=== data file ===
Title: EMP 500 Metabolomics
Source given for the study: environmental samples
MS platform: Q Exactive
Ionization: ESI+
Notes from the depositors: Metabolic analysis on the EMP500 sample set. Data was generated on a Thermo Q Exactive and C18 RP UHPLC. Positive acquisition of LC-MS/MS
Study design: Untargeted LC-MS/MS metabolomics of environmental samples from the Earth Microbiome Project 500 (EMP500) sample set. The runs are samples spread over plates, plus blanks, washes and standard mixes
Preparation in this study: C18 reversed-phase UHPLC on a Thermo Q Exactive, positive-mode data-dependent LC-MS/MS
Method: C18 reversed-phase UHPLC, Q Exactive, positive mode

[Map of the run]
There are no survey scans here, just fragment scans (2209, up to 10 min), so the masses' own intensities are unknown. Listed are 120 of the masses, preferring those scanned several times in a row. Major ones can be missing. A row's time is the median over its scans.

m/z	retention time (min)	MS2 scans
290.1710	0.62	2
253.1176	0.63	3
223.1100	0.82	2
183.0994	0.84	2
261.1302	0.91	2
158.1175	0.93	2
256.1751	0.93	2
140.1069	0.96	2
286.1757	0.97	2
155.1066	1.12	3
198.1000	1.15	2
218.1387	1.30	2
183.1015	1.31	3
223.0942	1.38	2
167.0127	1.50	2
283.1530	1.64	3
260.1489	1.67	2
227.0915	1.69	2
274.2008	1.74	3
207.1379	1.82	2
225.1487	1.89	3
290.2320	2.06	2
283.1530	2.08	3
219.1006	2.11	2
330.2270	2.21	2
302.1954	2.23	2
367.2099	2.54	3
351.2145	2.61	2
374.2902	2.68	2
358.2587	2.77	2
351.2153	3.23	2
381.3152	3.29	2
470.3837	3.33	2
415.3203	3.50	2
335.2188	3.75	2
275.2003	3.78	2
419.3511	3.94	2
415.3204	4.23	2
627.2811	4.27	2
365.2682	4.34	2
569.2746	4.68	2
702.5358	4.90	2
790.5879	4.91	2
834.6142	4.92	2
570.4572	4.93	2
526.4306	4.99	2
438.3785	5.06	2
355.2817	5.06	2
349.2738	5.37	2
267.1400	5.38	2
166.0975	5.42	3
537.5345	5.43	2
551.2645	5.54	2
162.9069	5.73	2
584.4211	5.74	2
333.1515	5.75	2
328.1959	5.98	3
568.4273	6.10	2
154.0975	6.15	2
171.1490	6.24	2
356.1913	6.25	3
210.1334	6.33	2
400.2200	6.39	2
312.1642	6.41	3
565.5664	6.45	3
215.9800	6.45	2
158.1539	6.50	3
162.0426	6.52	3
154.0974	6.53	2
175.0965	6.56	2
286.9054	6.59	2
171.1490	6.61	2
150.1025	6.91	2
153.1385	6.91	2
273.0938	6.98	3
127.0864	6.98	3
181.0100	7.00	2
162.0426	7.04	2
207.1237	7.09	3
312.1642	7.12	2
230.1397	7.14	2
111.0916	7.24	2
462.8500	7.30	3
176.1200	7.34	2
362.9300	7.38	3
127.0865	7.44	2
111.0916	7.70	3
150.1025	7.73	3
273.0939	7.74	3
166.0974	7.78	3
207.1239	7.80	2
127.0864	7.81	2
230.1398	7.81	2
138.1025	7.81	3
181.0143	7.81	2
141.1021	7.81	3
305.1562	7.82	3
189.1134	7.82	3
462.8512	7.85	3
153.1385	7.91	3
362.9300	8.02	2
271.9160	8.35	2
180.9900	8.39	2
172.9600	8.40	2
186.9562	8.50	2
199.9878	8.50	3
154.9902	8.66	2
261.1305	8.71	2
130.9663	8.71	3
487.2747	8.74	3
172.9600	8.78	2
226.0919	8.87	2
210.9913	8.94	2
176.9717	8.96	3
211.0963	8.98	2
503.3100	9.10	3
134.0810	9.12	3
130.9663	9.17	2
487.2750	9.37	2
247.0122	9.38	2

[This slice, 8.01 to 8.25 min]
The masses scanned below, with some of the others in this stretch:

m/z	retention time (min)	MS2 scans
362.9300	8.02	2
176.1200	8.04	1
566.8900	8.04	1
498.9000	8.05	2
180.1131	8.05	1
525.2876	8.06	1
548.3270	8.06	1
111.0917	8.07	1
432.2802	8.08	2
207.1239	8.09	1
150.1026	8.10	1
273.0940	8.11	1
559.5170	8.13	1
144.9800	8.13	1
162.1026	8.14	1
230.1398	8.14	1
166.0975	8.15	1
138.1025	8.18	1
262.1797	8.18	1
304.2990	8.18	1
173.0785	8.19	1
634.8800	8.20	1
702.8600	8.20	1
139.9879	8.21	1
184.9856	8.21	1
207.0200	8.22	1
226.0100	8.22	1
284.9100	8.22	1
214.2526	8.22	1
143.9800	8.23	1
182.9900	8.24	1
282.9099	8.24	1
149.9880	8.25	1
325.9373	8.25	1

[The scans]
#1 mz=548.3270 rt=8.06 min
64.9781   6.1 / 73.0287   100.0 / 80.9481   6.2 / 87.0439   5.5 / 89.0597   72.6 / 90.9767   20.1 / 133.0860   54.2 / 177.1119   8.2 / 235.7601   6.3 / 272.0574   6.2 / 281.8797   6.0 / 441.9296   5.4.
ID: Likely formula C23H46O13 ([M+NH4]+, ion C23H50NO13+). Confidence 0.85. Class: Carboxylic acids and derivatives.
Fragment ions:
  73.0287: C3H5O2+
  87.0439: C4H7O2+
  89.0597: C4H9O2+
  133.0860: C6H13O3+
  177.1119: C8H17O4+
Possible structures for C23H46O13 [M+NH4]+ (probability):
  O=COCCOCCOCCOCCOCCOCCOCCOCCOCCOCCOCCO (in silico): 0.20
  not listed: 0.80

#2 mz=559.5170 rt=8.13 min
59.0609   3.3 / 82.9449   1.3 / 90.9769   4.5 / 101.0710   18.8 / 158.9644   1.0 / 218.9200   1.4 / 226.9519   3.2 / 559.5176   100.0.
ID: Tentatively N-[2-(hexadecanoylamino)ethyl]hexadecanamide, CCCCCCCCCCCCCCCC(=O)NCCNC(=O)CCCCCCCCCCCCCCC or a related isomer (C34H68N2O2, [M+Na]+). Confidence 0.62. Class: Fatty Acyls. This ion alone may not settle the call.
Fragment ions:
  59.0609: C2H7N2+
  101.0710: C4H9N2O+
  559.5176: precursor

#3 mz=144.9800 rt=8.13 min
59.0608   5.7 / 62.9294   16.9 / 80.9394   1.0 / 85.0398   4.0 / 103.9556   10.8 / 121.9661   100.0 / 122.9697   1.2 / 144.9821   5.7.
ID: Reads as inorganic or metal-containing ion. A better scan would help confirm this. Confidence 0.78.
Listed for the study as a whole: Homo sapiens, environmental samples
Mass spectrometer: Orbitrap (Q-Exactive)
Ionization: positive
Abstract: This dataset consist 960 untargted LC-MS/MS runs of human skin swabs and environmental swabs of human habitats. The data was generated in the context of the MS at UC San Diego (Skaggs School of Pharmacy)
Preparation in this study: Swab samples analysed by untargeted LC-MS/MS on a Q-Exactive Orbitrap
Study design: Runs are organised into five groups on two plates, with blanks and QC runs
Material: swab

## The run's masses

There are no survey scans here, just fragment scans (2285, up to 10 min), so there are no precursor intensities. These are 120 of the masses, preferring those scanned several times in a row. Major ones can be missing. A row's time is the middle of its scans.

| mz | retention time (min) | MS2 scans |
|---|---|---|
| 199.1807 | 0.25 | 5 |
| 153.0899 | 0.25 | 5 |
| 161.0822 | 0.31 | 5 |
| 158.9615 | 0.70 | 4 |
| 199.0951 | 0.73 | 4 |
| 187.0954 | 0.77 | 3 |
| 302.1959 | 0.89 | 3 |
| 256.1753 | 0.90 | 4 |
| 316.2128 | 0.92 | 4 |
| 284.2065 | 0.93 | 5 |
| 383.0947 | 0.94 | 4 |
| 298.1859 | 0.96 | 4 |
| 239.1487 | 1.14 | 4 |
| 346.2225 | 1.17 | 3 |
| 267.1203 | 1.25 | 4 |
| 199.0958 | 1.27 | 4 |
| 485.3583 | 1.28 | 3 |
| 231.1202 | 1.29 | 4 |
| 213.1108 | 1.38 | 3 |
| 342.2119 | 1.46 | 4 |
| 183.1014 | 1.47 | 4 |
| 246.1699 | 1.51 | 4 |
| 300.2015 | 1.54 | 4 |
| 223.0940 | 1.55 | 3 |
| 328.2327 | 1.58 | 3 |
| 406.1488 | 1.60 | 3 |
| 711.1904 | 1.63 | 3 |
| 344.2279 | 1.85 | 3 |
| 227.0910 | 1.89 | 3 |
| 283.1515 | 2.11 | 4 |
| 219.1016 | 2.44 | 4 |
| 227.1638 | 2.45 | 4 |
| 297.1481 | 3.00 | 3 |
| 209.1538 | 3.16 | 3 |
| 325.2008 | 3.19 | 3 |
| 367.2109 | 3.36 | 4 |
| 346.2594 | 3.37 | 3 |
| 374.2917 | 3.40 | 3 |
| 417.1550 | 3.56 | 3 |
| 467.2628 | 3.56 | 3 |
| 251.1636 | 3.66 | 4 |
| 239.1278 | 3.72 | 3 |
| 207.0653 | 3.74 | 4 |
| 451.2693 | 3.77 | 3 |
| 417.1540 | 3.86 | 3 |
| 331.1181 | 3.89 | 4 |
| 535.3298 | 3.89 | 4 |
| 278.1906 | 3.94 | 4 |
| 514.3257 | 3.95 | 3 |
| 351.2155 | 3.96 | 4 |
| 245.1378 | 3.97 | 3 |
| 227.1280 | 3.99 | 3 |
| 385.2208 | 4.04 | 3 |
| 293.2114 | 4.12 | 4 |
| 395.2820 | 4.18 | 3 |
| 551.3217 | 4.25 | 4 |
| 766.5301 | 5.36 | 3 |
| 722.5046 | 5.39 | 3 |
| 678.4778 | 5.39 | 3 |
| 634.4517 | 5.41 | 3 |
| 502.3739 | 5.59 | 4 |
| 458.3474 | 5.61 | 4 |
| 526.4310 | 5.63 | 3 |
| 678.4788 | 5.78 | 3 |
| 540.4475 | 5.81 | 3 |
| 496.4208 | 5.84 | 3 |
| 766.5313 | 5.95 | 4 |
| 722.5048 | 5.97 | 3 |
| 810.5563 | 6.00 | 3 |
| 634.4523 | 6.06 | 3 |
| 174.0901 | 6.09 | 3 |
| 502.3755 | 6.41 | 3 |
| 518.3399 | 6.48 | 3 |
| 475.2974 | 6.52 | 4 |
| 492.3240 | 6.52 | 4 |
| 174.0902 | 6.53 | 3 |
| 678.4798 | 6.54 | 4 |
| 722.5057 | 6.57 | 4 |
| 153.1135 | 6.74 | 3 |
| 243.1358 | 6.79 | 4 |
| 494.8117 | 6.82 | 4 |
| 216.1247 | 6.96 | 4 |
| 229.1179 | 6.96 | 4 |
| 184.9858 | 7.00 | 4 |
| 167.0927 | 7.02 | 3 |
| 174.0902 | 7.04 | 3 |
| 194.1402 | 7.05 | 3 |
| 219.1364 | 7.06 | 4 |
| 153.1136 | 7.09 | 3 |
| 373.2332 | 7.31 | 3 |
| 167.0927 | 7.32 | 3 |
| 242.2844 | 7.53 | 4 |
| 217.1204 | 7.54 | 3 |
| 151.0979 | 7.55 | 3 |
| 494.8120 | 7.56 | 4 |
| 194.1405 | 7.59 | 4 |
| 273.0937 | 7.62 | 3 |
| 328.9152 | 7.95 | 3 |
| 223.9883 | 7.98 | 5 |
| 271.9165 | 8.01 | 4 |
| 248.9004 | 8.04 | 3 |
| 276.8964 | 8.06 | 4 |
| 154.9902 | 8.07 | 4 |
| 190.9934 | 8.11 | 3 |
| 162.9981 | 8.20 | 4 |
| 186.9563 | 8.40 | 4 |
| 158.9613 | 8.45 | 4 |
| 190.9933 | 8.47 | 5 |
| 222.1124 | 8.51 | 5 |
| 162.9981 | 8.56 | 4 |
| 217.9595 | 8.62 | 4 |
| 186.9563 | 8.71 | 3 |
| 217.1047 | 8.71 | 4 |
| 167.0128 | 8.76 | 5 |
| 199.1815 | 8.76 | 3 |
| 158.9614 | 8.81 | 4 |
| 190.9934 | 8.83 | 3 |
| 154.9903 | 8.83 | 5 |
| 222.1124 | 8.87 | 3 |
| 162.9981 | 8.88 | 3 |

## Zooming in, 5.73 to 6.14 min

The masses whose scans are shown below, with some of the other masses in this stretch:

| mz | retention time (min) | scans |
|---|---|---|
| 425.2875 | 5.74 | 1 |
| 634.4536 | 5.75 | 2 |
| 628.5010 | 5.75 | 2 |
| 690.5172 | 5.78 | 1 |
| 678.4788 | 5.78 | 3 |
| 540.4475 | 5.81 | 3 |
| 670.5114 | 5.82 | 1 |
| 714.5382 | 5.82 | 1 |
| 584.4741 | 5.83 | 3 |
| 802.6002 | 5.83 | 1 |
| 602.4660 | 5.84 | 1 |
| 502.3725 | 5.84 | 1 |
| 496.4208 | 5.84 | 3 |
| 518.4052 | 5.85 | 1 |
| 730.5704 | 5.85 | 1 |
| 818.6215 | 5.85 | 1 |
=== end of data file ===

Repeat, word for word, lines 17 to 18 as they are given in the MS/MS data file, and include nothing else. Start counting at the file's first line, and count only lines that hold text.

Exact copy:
158.1175	0.93	2
256.1751	0.93	2